World Monitor Magazine April 2017 - Page 48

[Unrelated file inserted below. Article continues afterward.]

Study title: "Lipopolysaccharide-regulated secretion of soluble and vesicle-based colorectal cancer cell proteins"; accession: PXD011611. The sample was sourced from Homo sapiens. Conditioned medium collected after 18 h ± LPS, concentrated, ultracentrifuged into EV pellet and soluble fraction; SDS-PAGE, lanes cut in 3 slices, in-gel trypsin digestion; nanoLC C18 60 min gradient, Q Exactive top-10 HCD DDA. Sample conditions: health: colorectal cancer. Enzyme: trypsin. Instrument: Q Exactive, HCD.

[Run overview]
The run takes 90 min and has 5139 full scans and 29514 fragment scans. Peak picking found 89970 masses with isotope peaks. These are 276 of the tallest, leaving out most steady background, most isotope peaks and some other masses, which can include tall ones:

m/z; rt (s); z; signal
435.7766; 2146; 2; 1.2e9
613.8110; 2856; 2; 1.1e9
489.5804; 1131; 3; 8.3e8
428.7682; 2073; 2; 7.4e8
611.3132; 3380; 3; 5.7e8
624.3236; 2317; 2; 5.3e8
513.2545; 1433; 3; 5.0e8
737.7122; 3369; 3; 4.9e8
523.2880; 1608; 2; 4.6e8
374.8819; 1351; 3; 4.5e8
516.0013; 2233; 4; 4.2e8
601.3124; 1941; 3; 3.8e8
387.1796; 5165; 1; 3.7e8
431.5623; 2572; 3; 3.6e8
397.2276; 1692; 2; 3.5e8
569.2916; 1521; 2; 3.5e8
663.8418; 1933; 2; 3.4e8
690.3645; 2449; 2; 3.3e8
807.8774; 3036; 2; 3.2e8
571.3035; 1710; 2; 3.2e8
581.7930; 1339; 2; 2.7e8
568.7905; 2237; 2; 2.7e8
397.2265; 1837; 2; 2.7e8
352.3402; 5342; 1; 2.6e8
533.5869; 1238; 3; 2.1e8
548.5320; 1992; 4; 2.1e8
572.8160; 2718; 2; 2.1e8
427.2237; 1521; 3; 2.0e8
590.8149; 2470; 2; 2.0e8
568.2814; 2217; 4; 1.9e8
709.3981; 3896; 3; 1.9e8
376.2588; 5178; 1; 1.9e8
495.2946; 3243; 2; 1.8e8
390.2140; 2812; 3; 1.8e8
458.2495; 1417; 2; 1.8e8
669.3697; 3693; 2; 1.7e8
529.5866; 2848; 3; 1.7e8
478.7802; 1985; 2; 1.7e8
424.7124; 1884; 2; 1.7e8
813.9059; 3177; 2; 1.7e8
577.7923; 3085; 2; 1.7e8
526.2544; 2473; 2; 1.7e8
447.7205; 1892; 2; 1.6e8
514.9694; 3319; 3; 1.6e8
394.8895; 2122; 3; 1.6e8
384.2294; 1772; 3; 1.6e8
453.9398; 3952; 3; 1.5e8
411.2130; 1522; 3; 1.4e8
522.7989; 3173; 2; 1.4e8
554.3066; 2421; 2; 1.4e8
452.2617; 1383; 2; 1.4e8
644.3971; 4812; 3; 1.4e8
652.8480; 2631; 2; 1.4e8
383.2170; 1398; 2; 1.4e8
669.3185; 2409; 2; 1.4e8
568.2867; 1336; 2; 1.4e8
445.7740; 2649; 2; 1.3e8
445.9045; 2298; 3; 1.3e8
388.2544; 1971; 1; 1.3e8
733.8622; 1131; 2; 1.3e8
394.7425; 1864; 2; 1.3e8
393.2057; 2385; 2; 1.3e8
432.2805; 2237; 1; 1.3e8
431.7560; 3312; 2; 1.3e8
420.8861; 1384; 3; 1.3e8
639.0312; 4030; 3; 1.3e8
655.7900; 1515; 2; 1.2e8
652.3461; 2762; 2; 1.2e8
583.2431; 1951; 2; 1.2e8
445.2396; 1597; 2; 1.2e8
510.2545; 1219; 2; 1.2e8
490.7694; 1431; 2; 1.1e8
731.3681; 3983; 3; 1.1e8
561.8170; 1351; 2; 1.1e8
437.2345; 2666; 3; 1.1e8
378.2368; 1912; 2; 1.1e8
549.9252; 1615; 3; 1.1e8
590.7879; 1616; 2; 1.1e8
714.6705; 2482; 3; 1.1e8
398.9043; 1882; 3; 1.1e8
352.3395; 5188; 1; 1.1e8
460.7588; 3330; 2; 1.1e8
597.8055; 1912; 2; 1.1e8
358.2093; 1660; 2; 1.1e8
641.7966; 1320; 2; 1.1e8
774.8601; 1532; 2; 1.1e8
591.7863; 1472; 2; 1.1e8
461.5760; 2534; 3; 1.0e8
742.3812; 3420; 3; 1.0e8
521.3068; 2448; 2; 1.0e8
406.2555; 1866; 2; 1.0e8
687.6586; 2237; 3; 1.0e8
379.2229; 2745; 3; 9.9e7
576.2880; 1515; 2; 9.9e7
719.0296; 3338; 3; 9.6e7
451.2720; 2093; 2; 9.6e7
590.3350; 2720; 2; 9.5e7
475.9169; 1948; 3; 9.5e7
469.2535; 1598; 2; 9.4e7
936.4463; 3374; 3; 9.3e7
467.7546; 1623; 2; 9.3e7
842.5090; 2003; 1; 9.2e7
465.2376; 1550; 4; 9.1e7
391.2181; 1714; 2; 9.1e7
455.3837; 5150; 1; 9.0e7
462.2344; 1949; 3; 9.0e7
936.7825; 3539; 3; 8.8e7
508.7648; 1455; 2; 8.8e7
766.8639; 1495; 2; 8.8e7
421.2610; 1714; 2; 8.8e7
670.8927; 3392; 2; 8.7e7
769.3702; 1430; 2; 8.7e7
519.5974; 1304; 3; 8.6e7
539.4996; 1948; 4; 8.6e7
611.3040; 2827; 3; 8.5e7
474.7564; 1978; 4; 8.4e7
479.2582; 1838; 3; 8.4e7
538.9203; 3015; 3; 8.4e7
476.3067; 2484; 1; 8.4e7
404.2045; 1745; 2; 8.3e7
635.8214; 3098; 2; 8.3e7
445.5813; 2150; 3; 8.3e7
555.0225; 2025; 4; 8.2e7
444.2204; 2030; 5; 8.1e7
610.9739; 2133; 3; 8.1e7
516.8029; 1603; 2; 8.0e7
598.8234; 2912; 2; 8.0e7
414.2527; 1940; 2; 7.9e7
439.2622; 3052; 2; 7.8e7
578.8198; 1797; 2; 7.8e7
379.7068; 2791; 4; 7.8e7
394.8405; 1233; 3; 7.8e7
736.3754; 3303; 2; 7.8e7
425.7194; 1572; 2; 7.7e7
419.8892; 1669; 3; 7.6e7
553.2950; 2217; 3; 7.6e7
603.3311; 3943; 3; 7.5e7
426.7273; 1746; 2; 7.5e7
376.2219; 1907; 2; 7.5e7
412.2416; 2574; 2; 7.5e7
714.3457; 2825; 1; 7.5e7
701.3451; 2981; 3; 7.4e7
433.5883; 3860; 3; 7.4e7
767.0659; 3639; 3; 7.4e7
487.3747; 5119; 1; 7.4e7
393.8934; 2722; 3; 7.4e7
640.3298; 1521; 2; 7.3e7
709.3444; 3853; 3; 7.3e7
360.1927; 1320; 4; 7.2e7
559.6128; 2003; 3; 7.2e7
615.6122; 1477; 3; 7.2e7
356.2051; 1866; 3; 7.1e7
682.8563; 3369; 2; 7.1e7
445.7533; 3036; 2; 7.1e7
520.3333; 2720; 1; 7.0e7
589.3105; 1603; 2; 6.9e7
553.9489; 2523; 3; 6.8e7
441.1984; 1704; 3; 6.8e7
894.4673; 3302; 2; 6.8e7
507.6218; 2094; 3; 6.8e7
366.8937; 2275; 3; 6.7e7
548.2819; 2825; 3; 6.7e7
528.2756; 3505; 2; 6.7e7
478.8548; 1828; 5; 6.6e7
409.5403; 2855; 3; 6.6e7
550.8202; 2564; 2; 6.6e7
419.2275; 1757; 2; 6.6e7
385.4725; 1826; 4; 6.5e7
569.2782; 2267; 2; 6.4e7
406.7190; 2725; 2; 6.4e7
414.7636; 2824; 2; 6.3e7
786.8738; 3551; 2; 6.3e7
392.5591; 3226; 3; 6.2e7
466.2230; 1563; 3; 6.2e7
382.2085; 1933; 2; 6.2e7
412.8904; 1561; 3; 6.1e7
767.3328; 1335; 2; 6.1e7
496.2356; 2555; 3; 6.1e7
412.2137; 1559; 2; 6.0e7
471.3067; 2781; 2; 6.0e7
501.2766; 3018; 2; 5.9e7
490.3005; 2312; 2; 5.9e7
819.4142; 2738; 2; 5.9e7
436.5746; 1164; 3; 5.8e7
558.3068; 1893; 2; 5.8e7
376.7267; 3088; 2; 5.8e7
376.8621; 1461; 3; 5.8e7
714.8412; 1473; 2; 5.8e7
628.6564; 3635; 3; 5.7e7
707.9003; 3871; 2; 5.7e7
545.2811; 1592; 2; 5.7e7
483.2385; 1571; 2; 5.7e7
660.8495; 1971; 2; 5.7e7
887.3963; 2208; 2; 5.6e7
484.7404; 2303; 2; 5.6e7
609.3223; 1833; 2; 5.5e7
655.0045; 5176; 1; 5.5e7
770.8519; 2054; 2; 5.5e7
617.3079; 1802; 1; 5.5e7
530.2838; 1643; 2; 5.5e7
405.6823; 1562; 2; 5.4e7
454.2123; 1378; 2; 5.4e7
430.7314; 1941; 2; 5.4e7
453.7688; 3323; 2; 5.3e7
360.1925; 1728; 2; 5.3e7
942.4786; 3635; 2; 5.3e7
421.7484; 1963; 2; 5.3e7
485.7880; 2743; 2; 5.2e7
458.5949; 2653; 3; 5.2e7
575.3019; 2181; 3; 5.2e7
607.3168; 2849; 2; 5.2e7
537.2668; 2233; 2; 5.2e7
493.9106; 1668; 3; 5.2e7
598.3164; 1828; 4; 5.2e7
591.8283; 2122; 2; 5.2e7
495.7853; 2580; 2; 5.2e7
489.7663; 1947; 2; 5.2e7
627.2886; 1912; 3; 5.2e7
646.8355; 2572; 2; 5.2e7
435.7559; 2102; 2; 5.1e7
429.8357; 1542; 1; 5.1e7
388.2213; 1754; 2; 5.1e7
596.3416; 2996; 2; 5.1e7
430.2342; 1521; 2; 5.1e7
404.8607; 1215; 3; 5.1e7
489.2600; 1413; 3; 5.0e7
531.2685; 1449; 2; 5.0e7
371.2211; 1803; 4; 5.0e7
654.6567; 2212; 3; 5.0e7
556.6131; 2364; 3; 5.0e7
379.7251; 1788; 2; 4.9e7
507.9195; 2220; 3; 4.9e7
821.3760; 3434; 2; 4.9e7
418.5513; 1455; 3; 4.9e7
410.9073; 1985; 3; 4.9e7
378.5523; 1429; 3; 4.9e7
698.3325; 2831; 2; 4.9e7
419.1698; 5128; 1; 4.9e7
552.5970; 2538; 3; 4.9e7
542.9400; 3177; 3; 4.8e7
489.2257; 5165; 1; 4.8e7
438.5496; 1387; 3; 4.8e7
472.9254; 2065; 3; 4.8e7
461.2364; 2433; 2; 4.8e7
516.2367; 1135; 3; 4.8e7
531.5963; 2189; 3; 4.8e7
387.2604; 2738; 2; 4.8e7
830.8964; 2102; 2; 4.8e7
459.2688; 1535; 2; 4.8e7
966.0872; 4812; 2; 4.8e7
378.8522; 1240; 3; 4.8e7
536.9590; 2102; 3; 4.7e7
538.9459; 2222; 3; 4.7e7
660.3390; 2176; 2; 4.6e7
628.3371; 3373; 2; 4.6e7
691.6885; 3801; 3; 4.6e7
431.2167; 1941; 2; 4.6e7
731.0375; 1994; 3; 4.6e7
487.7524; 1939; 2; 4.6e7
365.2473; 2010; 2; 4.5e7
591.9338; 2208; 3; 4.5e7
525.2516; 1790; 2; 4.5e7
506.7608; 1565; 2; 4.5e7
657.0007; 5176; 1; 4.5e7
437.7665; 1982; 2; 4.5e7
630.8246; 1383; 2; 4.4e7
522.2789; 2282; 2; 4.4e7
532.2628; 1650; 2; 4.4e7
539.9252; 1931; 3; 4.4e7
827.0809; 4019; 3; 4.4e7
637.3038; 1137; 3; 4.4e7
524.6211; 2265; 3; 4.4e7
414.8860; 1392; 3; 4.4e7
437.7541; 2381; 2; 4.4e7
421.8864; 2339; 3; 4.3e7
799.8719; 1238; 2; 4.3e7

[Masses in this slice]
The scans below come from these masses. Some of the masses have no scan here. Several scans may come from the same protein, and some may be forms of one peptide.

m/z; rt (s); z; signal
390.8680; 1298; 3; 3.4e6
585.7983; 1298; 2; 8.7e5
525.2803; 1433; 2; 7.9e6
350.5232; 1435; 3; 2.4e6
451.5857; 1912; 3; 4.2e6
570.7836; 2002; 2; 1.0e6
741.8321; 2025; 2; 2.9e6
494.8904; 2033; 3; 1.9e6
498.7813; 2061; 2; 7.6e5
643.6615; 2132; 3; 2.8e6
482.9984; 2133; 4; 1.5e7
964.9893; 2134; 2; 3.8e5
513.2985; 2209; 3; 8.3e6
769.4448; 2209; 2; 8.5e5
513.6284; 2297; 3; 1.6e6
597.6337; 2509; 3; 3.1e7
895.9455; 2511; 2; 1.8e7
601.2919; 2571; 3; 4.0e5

EXPERT OPINION Parallel import: Interests of the right holders above all Victoria Simonova, Partner of the Law firm Dentons Entrepreneurs are increasingly facing issues associated with illegal import of original goods with trademarks (marked goods), illegality of which is expressed in the absence of consent from the owner of the relevant trademark (owner of exclusive rights to the trademark – right holder). The rights of trademark owners are protected by law, in particular, the owners have the exclusive right to use and dispose their trademarks in accordance with the legislation of the Republic of Kazakhstan, including importing them. The above phenomenon is known as “parallel import”. It should be noted that this term has no official definition in the legislation of the Republic of Kazakhstan. In practice, parallel import is known as coming-in (import) of marked goods without consent of the right holders of these trademarks. The parallel import concept is directly related to the principle of exhaustion of exclusive rights applicable in the country concerned. Daniyar Toigonbaev, Counsel of the Law firm Dentons Saltanat Mukash, Paralegal 44 world monitor 1. Legislative regulation of the issue In Kazakhstan, until 2012, the international principle of exhaustion has been implemented in practice (but not stipulated by law directly). In accordance with this principle, a trademark own er (the Right holder) loses control over the further destiny of the marked goods at the first placement (commercialization) of them in a market of any country. Thus, based on this principle the entrepreneurs could import marked goods into Kazakhstan without any consent of trademark owner, if these goods have legally entered economic turnover on the territory of any country in the world. Since 2012, the principle of exhaustion of national exclusive rights has been implemented in Kazakhstan, as stipulated by paragraph 7 clause 19 of the Law “On trademarks” (as amended on 12.01.2012). According to this national principle, only those marked products which are introduced into economic turnover in Kazakhstan by the right holder or other persons with his consent could be freely circulated. In other words, import of such goods into Kazakhstan could be possible only with appropriate right holder’s permission. Since the beginning of 2015, the national exhaustion principle has been replaced by a regional one. This amendment has been introduced with the conclusion of the Eurasian Economic Union Treaty (EEU) on May 29, 2014 (entered force on January 1, 2015) to harmonize the provisions of this treaty with national legislation. In accordance with the current principle of regional exhaustion, marked goods can freely circulate within the EEU territory, if these goods have been legally commercialized in the territory of any EEU country directly by the trademark owner or other persons with his consent. According to this principle, entrepreneurs may import to the EEU territory the original goods purchased outside the EEU, only with the consent of the right holder. According to current legislation of Kazakhstan (Article 125.2, and Article 964.1 of the Civil Code), the results of intellectual creative activities and means of identification (trademarks) may be used by third parties only with the right holder’s consent. Herewith, according to 1025.2 of the Civil Code, the use of trademark implies any introduction into economic circulation including the following: manufacture, operation, import, storage, offer for sale,